- When kids have cell phones, classroom student response clickers are a transitional technology. They will be useful only as long as students don't have their own super-clickers that tie into a web service they can link / text into.
Rocco, Ed, Ryan, Nate, Mario and I each grabbed a seat from among i3's assortment of odd, mismatched office chairs. Pulling up to the common area tables, we started cutting up quarter sheets of paper and distributing sharpies. Time to brainstorm. At this phase, no ideas are bad; let the energy of the conversation take over and spin out of control. Go off-the-wall, use your imagination, and throw practicality to the wind. That's for a different meeting. With that mindset and our new-found understanding of the life of an educator, we set to work. Here are several of the candidates we came up with, in brief form.
- Mistake counter! As kids work on a project they count how many mistakes they made. Perhaps kids get half a point for a mistake and a point for a right answer. Encourage them to try things that they don't think will work; alter their thinking about reward systems as all-or-nothing affairs.
- Color-coded voice recorder. Different brightly colored buttons on a hand-held device that lets students record voice notes. Tactile, engages the senses.
- "Shake to Answer" clicker. Like other student response systems, except it powers itself by being shaken. Kids have to shake it a certain amount to get it to work. Cures the fidgets and induces dopamine to focus the brain.
- "Scientific Method" monitor. ? Not sure how to make this physical! Includes digital notes journal to support texting with *proper* grammar to encourage digital and verbal literacy.
- Have kids come up with a functioning electronics project and have them teach it to other students. Or, make a device whose design evolves to a "perfected" state using group technology (you search for a part and its design before you try building a part from scratch).
- Student response system or mistake counter with a noise maker. Kids love noise - encourages them to try and get engaged.
- Student response system with buttons at far or dispersed locations. Gets kids to move around more physically to respond to answers, a la DDR.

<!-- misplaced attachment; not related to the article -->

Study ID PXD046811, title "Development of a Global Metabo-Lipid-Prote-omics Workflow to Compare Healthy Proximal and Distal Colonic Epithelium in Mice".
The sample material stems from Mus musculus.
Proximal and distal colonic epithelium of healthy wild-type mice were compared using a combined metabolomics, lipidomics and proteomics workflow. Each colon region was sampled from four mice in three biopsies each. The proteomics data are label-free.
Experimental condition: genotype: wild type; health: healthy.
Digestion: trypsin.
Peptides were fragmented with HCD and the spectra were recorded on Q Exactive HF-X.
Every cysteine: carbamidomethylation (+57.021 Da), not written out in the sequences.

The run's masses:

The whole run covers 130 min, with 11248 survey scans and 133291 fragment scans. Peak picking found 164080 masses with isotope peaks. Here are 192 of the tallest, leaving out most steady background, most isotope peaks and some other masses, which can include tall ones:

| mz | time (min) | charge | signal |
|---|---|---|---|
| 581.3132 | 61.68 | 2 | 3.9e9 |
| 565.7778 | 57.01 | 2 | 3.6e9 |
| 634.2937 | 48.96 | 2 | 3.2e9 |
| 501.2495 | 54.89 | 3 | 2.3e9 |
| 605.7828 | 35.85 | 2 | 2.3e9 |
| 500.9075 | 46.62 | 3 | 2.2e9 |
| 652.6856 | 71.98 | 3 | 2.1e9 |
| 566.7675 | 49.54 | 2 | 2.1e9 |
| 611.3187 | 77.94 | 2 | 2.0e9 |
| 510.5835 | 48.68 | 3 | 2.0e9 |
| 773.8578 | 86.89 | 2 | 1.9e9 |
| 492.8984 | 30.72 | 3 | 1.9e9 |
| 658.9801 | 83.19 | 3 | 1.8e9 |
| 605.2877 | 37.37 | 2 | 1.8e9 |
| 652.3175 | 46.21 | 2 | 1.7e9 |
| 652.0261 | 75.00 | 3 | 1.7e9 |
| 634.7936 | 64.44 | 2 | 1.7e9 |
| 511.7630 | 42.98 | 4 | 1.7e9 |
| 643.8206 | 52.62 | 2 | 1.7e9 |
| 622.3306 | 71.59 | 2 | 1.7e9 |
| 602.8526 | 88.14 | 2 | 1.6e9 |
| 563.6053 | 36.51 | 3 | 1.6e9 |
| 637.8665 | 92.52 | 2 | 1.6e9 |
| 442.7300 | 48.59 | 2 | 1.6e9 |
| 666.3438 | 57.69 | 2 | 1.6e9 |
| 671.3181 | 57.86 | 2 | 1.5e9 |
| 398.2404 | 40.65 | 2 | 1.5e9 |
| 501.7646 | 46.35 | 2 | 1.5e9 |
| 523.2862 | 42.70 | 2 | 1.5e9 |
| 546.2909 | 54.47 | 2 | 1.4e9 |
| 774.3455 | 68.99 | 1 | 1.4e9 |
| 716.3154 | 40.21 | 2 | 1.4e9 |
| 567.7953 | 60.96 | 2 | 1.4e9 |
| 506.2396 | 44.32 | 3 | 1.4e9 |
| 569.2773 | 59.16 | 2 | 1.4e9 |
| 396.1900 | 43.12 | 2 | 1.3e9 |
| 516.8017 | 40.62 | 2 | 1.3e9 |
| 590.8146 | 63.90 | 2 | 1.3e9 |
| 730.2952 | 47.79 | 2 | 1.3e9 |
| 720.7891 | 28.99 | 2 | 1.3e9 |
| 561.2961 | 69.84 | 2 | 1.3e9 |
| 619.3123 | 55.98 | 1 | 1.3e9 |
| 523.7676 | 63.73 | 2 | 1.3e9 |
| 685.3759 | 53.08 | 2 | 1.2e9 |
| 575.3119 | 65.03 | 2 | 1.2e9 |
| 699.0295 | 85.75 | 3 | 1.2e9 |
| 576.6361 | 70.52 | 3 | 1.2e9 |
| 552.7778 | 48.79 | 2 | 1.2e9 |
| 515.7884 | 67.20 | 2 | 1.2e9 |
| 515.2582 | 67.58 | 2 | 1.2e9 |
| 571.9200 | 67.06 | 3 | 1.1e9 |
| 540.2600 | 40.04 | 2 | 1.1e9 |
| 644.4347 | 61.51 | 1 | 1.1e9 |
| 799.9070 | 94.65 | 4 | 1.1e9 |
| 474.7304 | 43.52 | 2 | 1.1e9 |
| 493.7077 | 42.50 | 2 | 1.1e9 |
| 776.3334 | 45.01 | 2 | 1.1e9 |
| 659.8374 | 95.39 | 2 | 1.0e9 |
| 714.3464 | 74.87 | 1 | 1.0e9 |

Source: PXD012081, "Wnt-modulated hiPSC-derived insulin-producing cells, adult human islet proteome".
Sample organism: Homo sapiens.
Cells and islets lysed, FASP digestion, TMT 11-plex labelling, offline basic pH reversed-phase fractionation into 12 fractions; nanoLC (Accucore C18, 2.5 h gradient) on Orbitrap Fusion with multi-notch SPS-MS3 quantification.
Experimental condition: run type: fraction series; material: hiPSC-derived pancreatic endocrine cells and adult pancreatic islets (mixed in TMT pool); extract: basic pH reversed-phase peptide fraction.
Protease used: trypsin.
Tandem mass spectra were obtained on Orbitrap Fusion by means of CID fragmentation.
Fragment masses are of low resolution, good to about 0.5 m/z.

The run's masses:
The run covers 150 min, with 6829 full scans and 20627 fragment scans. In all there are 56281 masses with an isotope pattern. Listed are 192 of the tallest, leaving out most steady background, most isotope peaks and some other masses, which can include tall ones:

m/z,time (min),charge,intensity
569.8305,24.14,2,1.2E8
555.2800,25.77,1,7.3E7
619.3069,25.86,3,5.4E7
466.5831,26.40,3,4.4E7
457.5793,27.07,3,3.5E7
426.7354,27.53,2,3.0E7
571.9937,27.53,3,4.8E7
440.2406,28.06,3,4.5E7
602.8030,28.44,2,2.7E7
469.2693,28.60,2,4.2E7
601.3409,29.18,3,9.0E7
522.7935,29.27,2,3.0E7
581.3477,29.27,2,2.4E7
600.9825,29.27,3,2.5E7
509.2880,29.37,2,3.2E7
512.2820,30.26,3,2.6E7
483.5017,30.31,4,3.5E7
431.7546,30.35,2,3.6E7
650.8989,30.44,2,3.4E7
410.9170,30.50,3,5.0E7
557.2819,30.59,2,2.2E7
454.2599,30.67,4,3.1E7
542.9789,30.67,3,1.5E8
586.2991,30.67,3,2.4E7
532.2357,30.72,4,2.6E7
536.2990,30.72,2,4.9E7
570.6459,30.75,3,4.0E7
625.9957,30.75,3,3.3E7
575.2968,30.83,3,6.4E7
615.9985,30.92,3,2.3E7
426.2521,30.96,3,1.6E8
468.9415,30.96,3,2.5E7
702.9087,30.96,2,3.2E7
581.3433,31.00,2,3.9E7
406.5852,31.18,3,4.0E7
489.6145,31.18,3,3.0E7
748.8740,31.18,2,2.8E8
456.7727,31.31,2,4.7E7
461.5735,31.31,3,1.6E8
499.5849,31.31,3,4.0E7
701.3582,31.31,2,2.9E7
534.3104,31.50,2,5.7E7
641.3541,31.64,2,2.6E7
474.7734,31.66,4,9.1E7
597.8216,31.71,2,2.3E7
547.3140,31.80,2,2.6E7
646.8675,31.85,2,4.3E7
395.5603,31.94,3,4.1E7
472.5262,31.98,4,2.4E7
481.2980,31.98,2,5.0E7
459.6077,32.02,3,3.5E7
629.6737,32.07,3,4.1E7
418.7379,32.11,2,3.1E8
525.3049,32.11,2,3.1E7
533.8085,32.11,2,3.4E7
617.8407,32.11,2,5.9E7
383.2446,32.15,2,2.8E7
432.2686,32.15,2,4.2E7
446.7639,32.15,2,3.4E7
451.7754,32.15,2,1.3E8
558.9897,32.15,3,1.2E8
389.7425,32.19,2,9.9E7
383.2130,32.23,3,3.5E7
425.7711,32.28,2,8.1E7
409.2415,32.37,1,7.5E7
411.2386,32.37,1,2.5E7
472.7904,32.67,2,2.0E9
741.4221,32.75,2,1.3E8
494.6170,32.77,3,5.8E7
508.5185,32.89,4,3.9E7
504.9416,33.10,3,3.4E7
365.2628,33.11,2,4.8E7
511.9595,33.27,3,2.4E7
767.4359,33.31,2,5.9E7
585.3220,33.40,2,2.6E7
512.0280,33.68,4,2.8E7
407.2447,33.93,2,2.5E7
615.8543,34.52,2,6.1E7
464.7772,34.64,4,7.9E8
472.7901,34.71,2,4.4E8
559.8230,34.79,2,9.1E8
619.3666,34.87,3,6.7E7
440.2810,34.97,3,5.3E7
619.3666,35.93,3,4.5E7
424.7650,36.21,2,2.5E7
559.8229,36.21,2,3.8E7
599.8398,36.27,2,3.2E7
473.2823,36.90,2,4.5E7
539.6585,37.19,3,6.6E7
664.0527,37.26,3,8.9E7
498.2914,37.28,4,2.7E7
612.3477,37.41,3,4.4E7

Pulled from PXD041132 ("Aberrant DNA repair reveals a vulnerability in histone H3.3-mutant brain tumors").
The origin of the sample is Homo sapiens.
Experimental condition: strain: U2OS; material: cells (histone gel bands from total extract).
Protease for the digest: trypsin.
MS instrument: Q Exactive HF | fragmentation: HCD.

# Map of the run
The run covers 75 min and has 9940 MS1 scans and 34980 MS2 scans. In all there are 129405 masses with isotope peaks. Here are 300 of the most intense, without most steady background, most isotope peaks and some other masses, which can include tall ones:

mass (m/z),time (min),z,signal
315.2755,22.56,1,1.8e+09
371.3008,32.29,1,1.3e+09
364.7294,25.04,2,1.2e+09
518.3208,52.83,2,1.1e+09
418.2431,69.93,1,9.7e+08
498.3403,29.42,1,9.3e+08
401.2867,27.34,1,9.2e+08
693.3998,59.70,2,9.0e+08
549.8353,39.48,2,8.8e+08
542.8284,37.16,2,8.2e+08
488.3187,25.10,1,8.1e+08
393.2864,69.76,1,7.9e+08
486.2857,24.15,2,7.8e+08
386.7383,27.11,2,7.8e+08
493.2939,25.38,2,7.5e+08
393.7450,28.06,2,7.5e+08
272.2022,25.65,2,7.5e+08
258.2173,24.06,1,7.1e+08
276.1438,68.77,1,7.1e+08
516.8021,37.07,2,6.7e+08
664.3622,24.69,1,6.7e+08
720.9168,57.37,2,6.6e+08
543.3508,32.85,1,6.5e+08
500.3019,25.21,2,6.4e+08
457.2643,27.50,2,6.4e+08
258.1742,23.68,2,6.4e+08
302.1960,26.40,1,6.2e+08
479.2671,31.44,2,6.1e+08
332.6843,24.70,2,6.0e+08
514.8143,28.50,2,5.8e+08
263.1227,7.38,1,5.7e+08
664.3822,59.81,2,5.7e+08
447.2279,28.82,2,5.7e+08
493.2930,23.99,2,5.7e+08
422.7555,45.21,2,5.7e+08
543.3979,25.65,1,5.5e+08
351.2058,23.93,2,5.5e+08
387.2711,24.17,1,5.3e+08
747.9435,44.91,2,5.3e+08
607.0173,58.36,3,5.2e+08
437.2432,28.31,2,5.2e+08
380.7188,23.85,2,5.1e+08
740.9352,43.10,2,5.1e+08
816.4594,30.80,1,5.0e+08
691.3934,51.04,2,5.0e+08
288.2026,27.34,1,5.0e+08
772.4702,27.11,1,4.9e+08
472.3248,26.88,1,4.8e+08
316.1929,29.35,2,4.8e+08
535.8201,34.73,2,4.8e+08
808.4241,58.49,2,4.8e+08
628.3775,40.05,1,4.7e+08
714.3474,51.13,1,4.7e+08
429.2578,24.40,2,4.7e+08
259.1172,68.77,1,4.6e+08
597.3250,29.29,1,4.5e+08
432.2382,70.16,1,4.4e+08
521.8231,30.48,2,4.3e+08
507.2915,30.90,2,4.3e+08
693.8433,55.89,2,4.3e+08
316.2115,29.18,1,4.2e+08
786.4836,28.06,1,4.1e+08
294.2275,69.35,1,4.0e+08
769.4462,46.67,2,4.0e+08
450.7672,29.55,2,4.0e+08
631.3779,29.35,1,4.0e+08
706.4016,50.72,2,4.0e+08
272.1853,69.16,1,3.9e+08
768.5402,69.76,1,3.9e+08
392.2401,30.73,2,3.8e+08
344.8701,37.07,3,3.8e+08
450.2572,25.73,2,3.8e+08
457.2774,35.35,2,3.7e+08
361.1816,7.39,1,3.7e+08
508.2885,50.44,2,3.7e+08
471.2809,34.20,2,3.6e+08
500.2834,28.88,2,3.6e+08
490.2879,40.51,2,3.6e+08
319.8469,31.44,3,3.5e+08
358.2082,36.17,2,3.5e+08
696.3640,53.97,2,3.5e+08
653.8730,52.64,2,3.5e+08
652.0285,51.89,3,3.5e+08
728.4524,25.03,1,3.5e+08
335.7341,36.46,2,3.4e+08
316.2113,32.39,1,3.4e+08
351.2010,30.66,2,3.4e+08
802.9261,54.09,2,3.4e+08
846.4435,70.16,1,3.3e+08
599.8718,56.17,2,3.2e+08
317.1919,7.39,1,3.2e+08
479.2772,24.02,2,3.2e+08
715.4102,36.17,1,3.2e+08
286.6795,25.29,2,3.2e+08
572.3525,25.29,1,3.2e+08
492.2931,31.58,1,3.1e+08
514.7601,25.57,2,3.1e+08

- "Rocky's Boots" - modular, child-proof logic gate system. Sends beams of light piping around individual modules that do logic operations, returning to a terminal of some kind.
- A student response system where students have to use their whole body, run from place to place, etc, to submit answers.
- Collaborative response system. Makes students sit around one response system, they all enter their answer, and the system indicates if one of them got it right. They then have to talk to each other to figure out which answer is the right one and submit it. Perhaps the machine occasionally gives you misleading or incorrect responses, and forces the students to think for themselves about which answer must be the right one. They can then press a button to "call its bluff."
- Logic gates plus sensors to solve challenges. "Build something to identify an orange / a loud sound" etc. Open-ended, objective-driven.
- Pedal-powered projector. Pedal-powered anything! These are children we're dealing with, let's harness that energy somehow.
- Dial-a-mentor. Have someone available to answer a kid's questions when they dive deeper in a subject than a teacher can speak to.
- "Scientific method" recorder and publish system. Get kids to record the things they see and do and push the content out for others to consume through a digital journal. Teach kids to observe, relay conclusions, and communicate.